BRITISH Prime Minister John Major obviously has an eye on the next election. Deep cuts in public spending in the new budget are intended to clear a path for tax cuts in about two years. But a hike in the fuel tax is going to run into opposition, say political analysts.
Kenneth Clarke, chancellor of the exchequer, unveiled the government's heavily political strategy for the British economy in his annual budget speech Tuesday.
Mr. Clarke forecast 4 percent economic growth - ``the highest in Europe.'' The public spending cuts will total 24 billion British pounds (US$37.4 billion) over the next three years. And, Clarke held out the prospect of being able to slash personal taxes as a result.
But Prime Minister Major's government will likely be challenged by his own Conservative Party early next week on the most unpopular element in Clarke's budget: a 17.5 percent tax on home heating fuel and electricity. The expected confrontation comes on the heels of Monday's showdown, when Major's government lost its majority in the House of Commons following a revolt by its own backbenchers over European policy.
The Labour opposition and Conservative rebels are threatening to throw out the new tax and further weaken Major's already wobbly government.
In his budget, Clarke set out to calm a ruling party seriously split over Europe, trailing badly in opinion polls, and faced with a confident Labour opposition under a new leader, Tony Blair.
The run-up to Clarke's budget was a period of high drama and embarrassment for the government. On Monday, eight of the government's Commons supporters refused to vote for a bill to increase Britain's annual contribution to the European Union.
An angry Major, who made the issue one of confidence in his government, ordered the Conservative whip withdrawn from the rebels, who were later joined by another member of Parliament (MP) opposed to European policy.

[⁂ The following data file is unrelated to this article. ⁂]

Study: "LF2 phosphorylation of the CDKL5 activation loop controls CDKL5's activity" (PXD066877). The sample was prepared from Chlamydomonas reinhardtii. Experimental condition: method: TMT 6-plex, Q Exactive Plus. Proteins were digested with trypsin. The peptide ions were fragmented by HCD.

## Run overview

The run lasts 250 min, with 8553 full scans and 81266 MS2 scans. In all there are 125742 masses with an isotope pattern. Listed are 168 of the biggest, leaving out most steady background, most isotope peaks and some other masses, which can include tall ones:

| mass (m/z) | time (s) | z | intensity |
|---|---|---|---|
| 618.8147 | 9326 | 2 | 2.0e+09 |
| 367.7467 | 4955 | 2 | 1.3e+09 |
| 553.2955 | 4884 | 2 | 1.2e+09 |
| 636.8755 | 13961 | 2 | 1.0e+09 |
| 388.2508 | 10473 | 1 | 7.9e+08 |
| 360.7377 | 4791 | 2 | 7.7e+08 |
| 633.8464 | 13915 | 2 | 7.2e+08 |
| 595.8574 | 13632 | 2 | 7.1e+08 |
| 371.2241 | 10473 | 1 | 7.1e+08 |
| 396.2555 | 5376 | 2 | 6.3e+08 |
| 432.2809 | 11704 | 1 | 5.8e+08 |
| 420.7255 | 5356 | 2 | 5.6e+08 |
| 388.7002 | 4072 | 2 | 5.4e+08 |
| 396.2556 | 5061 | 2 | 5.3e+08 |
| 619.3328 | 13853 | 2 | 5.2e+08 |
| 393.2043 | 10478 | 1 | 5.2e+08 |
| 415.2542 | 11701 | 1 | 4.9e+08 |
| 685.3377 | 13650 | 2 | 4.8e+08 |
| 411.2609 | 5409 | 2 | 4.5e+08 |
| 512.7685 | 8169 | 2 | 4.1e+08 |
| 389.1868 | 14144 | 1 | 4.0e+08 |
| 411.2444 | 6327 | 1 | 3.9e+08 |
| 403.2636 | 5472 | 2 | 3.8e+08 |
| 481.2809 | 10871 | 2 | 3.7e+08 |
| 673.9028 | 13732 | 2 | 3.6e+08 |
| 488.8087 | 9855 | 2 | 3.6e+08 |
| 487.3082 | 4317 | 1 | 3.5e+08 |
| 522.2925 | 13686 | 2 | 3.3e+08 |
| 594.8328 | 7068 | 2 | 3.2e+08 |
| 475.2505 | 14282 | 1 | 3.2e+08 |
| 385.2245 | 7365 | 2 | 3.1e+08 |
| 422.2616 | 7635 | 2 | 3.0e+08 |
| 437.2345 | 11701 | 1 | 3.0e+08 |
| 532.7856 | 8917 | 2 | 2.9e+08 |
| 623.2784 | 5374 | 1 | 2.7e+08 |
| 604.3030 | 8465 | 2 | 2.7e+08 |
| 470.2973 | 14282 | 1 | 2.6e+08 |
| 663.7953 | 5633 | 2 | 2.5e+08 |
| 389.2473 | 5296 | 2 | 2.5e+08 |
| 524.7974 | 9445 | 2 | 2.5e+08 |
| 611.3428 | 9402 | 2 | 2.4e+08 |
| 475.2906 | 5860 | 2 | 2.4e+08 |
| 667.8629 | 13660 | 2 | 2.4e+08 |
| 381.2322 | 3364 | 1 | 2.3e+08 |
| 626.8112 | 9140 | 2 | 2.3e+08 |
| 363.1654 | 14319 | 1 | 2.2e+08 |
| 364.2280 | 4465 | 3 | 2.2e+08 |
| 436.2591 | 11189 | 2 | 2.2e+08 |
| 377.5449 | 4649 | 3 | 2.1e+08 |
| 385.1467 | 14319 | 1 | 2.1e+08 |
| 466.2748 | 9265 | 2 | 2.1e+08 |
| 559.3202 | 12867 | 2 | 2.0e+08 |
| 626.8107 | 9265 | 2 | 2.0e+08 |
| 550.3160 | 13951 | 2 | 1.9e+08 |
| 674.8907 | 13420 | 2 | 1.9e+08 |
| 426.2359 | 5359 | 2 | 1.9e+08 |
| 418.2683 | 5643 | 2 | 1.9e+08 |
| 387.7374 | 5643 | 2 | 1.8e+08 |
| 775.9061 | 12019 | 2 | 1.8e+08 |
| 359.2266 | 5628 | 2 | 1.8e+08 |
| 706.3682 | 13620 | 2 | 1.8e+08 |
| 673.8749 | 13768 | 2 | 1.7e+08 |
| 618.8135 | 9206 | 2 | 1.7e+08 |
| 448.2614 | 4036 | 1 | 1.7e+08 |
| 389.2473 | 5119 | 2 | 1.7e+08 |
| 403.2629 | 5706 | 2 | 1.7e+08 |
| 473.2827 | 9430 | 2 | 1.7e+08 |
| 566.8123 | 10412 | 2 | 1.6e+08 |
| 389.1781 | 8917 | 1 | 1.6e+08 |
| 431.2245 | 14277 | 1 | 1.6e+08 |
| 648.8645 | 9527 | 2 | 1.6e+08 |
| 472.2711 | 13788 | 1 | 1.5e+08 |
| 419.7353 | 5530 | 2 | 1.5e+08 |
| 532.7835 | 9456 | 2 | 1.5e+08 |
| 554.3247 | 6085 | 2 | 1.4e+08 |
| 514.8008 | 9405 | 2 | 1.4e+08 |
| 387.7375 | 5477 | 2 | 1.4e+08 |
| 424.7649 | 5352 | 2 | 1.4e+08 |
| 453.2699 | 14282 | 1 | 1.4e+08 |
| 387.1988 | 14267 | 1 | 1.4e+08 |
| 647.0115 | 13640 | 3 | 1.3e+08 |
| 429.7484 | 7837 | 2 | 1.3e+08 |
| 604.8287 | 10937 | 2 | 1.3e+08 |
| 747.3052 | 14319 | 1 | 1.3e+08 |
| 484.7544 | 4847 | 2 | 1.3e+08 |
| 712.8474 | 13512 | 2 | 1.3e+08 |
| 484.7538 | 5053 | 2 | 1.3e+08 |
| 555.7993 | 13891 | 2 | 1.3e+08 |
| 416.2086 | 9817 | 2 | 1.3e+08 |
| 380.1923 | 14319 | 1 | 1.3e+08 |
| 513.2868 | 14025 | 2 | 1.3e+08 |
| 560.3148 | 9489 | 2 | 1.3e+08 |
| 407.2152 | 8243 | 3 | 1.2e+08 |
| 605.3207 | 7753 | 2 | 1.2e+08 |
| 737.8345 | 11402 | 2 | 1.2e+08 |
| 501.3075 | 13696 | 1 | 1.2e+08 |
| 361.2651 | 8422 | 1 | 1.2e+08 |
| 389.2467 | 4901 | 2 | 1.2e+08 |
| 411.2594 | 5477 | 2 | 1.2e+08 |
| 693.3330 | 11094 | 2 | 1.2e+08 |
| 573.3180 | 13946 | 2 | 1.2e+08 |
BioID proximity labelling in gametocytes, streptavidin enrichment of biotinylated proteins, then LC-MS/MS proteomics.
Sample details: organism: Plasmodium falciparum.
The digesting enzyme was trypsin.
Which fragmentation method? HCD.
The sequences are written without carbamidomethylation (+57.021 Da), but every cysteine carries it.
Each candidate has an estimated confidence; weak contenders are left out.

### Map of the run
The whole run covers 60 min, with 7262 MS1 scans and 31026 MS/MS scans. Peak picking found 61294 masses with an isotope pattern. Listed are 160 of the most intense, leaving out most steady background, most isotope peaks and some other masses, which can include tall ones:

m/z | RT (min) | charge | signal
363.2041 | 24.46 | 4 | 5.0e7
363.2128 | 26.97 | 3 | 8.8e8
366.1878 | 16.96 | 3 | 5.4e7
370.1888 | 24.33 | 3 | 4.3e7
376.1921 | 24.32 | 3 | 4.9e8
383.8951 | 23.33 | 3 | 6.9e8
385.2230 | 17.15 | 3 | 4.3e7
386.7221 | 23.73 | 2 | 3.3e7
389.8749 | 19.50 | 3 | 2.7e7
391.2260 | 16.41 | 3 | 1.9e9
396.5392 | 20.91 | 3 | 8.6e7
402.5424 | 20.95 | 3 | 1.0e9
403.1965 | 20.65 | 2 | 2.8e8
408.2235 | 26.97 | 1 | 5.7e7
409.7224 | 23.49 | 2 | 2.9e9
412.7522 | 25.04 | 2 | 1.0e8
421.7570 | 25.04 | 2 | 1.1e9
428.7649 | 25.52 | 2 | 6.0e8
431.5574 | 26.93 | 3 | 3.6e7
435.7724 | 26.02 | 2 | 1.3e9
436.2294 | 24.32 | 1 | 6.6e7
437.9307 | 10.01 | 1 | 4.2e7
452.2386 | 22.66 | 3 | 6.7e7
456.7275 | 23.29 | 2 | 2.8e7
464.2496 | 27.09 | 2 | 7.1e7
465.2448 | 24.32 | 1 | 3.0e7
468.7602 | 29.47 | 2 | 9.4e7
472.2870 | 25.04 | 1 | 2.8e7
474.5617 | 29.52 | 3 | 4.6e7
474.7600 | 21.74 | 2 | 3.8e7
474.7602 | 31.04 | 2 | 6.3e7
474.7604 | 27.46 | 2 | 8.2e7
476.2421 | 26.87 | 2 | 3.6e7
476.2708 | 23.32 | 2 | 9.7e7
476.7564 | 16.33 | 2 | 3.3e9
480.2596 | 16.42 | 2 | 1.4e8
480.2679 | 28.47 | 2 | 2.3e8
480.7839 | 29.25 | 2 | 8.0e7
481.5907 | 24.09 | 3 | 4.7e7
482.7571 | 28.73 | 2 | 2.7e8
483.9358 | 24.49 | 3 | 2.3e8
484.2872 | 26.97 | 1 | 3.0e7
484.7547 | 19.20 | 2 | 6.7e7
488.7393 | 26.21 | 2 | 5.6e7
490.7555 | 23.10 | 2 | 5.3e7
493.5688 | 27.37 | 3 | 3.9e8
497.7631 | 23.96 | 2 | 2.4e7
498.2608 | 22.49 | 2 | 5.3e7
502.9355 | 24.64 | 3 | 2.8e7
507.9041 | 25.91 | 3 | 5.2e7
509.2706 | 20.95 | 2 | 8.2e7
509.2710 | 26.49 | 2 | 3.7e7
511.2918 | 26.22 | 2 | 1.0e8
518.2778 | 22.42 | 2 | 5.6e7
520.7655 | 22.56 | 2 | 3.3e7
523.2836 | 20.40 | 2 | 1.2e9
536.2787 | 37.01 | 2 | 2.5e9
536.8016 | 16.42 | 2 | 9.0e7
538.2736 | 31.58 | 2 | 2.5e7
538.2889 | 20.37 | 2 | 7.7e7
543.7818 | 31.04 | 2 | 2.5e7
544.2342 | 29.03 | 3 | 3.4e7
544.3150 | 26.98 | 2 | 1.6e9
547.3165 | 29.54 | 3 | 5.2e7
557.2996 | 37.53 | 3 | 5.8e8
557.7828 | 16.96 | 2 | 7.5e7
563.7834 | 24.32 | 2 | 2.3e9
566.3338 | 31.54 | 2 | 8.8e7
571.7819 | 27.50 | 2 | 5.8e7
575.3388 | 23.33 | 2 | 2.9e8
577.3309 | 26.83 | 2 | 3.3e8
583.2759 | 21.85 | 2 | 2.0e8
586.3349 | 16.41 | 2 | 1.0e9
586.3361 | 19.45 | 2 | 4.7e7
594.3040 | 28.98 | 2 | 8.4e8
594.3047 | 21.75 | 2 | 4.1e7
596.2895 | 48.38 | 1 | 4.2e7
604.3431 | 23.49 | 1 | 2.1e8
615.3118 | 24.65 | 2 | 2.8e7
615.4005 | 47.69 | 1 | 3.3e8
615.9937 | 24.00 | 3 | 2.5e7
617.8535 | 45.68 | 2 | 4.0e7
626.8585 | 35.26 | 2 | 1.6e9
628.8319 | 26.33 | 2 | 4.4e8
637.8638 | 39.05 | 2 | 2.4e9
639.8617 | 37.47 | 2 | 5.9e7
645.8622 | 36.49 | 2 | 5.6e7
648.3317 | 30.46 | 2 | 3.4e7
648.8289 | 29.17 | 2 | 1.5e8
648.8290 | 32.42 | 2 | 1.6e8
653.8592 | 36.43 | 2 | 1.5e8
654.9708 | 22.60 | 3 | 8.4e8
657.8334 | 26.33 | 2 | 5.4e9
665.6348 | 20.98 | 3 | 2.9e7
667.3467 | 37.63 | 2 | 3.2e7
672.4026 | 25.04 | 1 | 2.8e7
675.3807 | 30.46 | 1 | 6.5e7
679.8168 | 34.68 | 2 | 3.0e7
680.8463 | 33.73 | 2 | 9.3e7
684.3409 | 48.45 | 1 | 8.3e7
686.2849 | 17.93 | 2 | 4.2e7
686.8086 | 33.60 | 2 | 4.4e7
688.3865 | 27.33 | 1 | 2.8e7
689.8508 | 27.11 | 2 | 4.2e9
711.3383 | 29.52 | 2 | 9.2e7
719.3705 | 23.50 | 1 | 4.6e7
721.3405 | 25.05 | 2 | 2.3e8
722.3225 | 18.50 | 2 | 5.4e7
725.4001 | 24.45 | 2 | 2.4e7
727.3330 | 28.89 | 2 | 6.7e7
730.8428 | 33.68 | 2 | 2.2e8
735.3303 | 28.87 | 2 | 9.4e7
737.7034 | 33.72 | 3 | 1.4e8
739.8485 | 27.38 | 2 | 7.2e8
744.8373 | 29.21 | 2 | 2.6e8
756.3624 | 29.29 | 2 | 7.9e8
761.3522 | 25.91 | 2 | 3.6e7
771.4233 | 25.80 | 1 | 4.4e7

Withdrawal of the whip from the MPs means the government no longer has an assured 14-vote majority in the Commons and is likely to be dependent on the support of Ulster Unionist MPs to pass contentious legislation.
Faced with a party in considerable disarray, Clarke laid out a medium-term economic strategy that will encourage workers to restrain pay demands and companies to create new jobs. Also the government will slash outlays on social security, roads, and public utilities.
``The aim was to settle Conservative nerves,'' a party official said after the Clarke speech.
Some Conservative MPs applauded the spending cuts and quickly saw that savings of 24 billion British pounds would make it possible for the government to sanction tax reductions ahead of the general election due 2 1/2 years from now.
John Townend, chairman of the Conservative backbench finance committee, praised the planned cuts and said Clarke was ``on the right track.'' Sir David Knox, another influential Conservative backbencher, said the budget was ``right and sound'' and would prepare the way for tax cuts ``at the proper moment.''
But what Clarke did not do was bow to mounting Conservative pressure to drop plans to raise the value-added-tax on domestic fuel to 17.5 percent. Instead, he offered old age pensioners a payment of 1 a British pounds week to help meet the higher charges.
Labour leader Blair, replying to the budget speech, dismissed the fuel compensation payment as ``inadequate.'' He said his party would be putting forward a motion next Tuesday calculated to appeal to Conservative MPs who oppose the new tax.
Within an hour or two, half a dozen Conservative MPs were threatening to support the Labour motion. Nicholas Winterton said: ``If there is an opportunity to vote against the tax, I will certainly take it.''
Economic and political analysts broadly agreed that Clarke's strategy was likely to be effective in the longer term if the government could survive attempts to derail the domestic fuel tax.
Budget pleases business
David Simon, chief executive of the British Petroleum Company, said the budget would ``please business'' and welcomed the government's commitment to keep inflation within a band of 1 percent to 4 percent.
Financial Times political columnist Joe Rogaly, called the budget ``a shield to fend off the knives'' of Conservatives unhappy with the government.
In the next few days, the government will try to persuade Conservative rebels, now free of the party whip and others worried about the plight of old age pensioners, to support the fuel bill, or at least to abstain from voting against it.